Ever since Michelin deigned to start reviewing Chicago restaurants back in 2010, its name has been the one most associated with print guides to local establishments, for better or worse. Last year Mike Gebert, editor of the Web publication Fooditor (and videographer for the Reader‘s Key Ingredient series), entered the fray with the Fooditor 99, subtitled “Where to eat (and what to eat there) in Chicago—right now! From the acclaimed local food site.” He just released an updated version for 2018 that’s about half new content, he says, between updated listings and the 30 or so restaurants that are new to the book this year.
Meanwhile, in September, local writer Matt Kirouac’s Unique Eats & Eateries of Chicago was published as part of the national Unique Eats series, which also includes guides to other cities. Like the Fooditor 99, it’s a roundup of just under a hundred Chicago restaurants that aims to tell their stories while venturing off the beaten path a little (though there are plenty of popular, well-known places in addition to hole-in-the-wall joints). Struck by the similar approach the two authors took, I asked them a few questions about their respective guides and the process of creating them. (Responses have been edited for length and clarity.)
What made you want to write a restaurant guide to Chicago?
Kirouac: There’s a strong sense of community among Chicago’s restaurants, owners, chefs, bakers, pastry chefs, and brewers, and I wanted to celebrate that aspect of the industry more. Nowadays, so much of food journalism is tied up in clickbait-y headlines, buzzy news, splashy openings, and breaking stories, and this was a refreshing opportunity to dive more into the unique backstories of the myriad places throughout the city that make Chicago’s dining scene so wonderful.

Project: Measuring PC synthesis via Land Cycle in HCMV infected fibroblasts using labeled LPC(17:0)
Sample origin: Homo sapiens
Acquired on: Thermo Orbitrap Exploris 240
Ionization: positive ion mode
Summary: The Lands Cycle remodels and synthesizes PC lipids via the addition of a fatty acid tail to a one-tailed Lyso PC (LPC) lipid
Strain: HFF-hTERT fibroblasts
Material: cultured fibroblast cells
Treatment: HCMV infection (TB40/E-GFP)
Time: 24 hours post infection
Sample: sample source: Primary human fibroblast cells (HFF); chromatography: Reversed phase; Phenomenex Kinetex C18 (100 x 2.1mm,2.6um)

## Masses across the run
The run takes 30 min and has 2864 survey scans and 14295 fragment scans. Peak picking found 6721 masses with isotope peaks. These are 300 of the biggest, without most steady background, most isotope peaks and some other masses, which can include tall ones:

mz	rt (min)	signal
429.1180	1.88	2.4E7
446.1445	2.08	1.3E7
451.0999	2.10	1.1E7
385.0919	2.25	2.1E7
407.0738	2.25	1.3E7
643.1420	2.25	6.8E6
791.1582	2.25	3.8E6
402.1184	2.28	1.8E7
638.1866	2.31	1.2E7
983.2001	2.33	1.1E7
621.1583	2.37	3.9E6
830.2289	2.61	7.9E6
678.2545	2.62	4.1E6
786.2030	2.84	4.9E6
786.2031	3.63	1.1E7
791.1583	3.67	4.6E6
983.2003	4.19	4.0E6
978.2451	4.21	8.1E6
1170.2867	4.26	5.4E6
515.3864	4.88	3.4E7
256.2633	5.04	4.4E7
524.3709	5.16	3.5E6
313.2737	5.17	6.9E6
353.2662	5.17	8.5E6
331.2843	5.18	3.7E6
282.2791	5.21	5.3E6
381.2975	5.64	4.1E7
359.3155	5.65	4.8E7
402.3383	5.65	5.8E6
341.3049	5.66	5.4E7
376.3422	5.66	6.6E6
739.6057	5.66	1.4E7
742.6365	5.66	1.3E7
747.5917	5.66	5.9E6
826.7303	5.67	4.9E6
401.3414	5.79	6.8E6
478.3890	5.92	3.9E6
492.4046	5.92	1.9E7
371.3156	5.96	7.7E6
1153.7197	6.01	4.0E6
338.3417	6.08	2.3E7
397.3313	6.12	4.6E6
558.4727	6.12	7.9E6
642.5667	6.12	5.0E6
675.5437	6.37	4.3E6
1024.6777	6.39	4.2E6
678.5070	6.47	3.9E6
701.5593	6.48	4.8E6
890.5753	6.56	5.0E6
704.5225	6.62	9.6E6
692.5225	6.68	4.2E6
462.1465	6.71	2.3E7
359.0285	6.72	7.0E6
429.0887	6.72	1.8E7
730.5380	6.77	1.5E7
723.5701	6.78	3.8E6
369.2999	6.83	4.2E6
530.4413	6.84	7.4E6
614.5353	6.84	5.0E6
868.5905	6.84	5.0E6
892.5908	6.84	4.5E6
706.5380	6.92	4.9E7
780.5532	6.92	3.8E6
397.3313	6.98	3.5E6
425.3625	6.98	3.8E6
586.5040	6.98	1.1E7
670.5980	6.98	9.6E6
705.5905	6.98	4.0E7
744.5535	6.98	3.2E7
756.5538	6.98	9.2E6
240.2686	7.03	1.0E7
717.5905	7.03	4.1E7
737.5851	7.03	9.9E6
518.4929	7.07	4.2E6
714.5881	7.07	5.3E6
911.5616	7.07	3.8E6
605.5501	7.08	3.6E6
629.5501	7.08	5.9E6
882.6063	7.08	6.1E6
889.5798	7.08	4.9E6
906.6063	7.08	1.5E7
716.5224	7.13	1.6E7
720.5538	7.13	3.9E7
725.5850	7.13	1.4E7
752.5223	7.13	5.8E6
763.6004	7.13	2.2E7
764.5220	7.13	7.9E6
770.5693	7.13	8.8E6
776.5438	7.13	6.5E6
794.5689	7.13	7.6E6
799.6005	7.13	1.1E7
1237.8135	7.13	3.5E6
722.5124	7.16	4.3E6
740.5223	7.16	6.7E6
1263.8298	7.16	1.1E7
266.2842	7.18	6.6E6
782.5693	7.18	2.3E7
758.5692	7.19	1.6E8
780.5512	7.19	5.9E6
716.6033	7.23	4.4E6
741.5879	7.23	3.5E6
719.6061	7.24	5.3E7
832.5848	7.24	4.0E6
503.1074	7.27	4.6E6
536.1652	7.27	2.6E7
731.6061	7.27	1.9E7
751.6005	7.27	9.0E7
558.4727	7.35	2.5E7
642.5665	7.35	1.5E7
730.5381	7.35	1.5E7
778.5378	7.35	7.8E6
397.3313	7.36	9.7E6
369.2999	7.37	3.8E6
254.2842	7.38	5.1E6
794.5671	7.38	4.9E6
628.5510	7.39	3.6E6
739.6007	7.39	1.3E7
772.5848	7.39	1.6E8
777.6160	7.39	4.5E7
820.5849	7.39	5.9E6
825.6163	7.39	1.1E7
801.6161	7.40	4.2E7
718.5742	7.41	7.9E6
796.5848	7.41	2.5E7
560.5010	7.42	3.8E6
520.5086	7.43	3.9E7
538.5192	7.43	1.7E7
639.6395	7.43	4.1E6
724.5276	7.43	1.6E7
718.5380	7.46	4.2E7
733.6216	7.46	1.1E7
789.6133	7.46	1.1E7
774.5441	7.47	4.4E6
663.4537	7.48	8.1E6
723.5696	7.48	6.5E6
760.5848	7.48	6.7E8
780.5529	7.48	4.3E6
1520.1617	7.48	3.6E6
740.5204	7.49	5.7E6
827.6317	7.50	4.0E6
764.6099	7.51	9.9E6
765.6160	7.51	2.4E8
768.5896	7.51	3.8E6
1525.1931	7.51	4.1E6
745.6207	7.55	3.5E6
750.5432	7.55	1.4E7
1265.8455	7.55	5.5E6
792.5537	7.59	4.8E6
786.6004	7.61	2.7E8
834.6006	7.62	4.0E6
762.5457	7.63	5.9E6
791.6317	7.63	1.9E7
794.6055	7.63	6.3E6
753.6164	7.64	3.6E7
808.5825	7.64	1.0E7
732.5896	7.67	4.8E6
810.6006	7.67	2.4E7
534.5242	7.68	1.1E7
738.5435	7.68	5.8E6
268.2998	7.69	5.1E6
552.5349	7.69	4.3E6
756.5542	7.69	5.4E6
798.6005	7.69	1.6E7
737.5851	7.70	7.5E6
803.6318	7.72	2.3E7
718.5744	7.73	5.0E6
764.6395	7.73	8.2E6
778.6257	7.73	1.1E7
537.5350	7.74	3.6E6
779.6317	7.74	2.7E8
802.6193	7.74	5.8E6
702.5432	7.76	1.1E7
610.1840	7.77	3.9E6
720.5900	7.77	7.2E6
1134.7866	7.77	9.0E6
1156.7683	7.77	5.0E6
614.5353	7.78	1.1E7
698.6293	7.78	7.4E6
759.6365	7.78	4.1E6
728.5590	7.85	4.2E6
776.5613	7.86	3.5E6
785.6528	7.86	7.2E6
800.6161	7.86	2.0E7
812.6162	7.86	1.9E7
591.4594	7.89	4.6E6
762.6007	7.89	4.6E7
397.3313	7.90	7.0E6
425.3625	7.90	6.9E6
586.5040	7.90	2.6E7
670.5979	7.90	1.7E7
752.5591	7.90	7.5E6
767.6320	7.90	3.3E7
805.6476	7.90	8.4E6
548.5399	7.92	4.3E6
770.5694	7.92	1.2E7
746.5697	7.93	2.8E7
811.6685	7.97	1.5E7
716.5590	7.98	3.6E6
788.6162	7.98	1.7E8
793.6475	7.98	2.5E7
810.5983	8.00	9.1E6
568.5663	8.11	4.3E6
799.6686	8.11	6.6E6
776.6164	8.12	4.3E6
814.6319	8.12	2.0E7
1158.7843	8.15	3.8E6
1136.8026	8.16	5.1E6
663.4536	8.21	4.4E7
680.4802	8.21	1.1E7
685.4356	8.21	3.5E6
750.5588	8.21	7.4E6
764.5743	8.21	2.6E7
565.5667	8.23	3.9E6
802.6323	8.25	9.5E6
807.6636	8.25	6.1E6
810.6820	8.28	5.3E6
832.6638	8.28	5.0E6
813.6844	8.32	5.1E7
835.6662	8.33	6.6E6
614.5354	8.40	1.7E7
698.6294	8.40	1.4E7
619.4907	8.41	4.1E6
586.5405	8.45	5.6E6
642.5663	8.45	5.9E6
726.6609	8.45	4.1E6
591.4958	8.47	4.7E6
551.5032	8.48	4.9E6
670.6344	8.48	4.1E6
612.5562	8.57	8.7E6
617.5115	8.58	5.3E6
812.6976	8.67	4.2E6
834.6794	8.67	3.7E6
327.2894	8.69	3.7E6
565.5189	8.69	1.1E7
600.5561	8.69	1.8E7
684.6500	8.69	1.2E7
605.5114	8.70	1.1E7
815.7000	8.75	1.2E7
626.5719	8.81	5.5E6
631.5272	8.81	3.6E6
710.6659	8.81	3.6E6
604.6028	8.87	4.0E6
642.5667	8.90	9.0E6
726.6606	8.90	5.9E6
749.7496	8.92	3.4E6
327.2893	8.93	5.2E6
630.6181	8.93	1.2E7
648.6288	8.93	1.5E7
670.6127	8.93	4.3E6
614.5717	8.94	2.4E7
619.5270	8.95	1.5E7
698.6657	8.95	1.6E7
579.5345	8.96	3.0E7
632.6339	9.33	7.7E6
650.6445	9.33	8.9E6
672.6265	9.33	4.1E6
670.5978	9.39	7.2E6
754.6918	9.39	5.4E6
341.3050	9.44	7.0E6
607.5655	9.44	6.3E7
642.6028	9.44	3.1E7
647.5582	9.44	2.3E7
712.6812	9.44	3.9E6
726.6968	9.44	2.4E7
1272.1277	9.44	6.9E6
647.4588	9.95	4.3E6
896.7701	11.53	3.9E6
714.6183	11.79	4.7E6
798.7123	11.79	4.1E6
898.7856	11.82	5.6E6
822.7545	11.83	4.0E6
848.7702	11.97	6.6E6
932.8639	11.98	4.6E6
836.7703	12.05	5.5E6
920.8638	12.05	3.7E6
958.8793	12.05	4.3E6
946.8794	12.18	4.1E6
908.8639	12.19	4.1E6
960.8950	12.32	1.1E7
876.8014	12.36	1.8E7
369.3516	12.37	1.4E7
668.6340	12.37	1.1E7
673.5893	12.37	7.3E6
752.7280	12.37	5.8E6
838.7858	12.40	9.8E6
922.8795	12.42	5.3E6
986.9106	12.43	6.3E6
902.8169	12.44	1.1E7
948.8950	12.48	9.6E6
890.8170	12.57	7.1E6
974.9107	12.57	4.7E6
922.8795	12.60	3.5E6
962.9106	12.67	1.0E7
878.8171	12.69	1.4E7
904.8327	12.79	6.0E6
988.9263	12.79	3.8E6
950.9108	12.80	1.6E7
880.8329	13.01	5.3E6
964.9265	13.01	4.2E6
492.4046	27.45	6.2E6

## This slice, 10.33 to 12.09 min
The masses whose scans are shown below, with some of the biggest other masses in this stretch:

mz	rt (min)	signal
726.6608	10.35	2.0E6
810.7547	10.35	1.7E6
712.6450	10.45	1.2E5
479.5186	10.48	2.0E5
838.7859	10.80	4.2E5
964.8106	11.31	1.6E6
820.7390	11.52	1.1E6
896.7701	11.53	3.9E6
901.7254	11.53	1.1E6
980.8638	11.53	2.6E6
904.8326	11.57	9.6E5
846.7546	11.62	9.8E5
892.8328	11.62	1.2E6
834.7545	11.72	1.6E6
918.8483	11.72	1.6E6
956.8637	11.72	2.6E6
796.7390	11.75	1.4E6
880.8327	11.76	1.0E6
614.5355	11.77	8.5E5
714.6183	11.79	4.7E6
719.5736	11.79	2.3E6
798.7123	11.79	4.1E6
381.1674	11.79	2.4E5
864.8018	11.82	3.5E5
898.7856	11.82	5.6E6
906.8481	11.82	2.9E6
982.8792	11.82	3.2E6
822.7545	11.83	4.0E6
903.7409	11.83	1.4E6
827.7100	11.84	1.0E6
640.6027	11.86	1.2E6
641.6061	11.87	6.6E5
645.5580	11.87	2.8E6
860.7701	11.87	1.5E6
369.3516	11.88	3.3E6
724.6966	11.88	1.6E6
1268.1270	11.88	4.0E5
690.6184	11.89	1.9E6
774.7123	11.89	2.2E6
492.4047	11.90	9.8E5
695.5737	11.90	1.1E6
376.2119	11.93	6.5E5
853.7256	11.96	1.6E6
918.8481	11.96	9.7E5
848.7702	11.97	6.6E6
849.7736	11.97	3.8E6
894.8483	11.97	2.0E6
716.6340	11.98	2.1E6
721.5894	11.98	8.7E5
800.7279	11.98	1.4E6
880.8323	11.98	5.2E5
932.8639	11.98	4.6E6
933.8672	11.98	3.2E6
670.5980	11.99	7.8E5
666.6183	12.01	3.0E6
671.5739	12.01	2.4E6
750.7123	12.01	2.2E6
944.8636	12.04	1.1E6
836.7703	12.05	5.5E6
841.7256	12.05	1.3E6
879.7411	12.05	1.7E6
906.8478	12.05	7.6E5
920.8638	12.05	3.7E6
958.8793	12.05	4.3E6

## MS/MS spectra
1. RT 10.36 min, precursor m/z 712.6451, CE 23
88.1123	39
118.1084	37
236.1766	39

Gebert: When I first moved here there were several guides that I used to help discover the city—not just food but the city, period. In time, of course, that all moved to the Internet, and in many ways that was an improvement. And yet there’s something to be said for a book as a format. It fits in your glove compartment, and there’s something nice about a defined list that cuts down the world into an achievable chunk. Yelp has every place on earth in it—that’s unmanageable. I have 99 choices I’ll stand by for what they are.
Of course, the fact that most of the other guidebooks went away meant that there was only one dinosaur left standing—Michelin. But it’s really not for you in your own city—it just approaches your town with a totally different tourist’s viewpoint. So I thought there needed to be some book out there that was the counterbalance for Chicagoans, about discovering the neighborhoods and, frankly, being more willing to take a chance than someone from out of town is.
How did you decide what places to include?
Kirouac: I was mainly looking to create a wide mix of places in a variety of ways: geographic diversity throughout the city’s neighborhoods, different price points, and different cuisines and concepts. Narrowing it down to roughly 90 venues was the most challenging part. Adhering to best-of type lists wasn’t really a factor at all. There are certainly places I picked that are fixtures on these kinds of roundups, but if I didn’t personally enjoy that restaurant, especially in comparison to more under-the-radar spots, then I would just omit it. A lot of those places are written to death already anyway.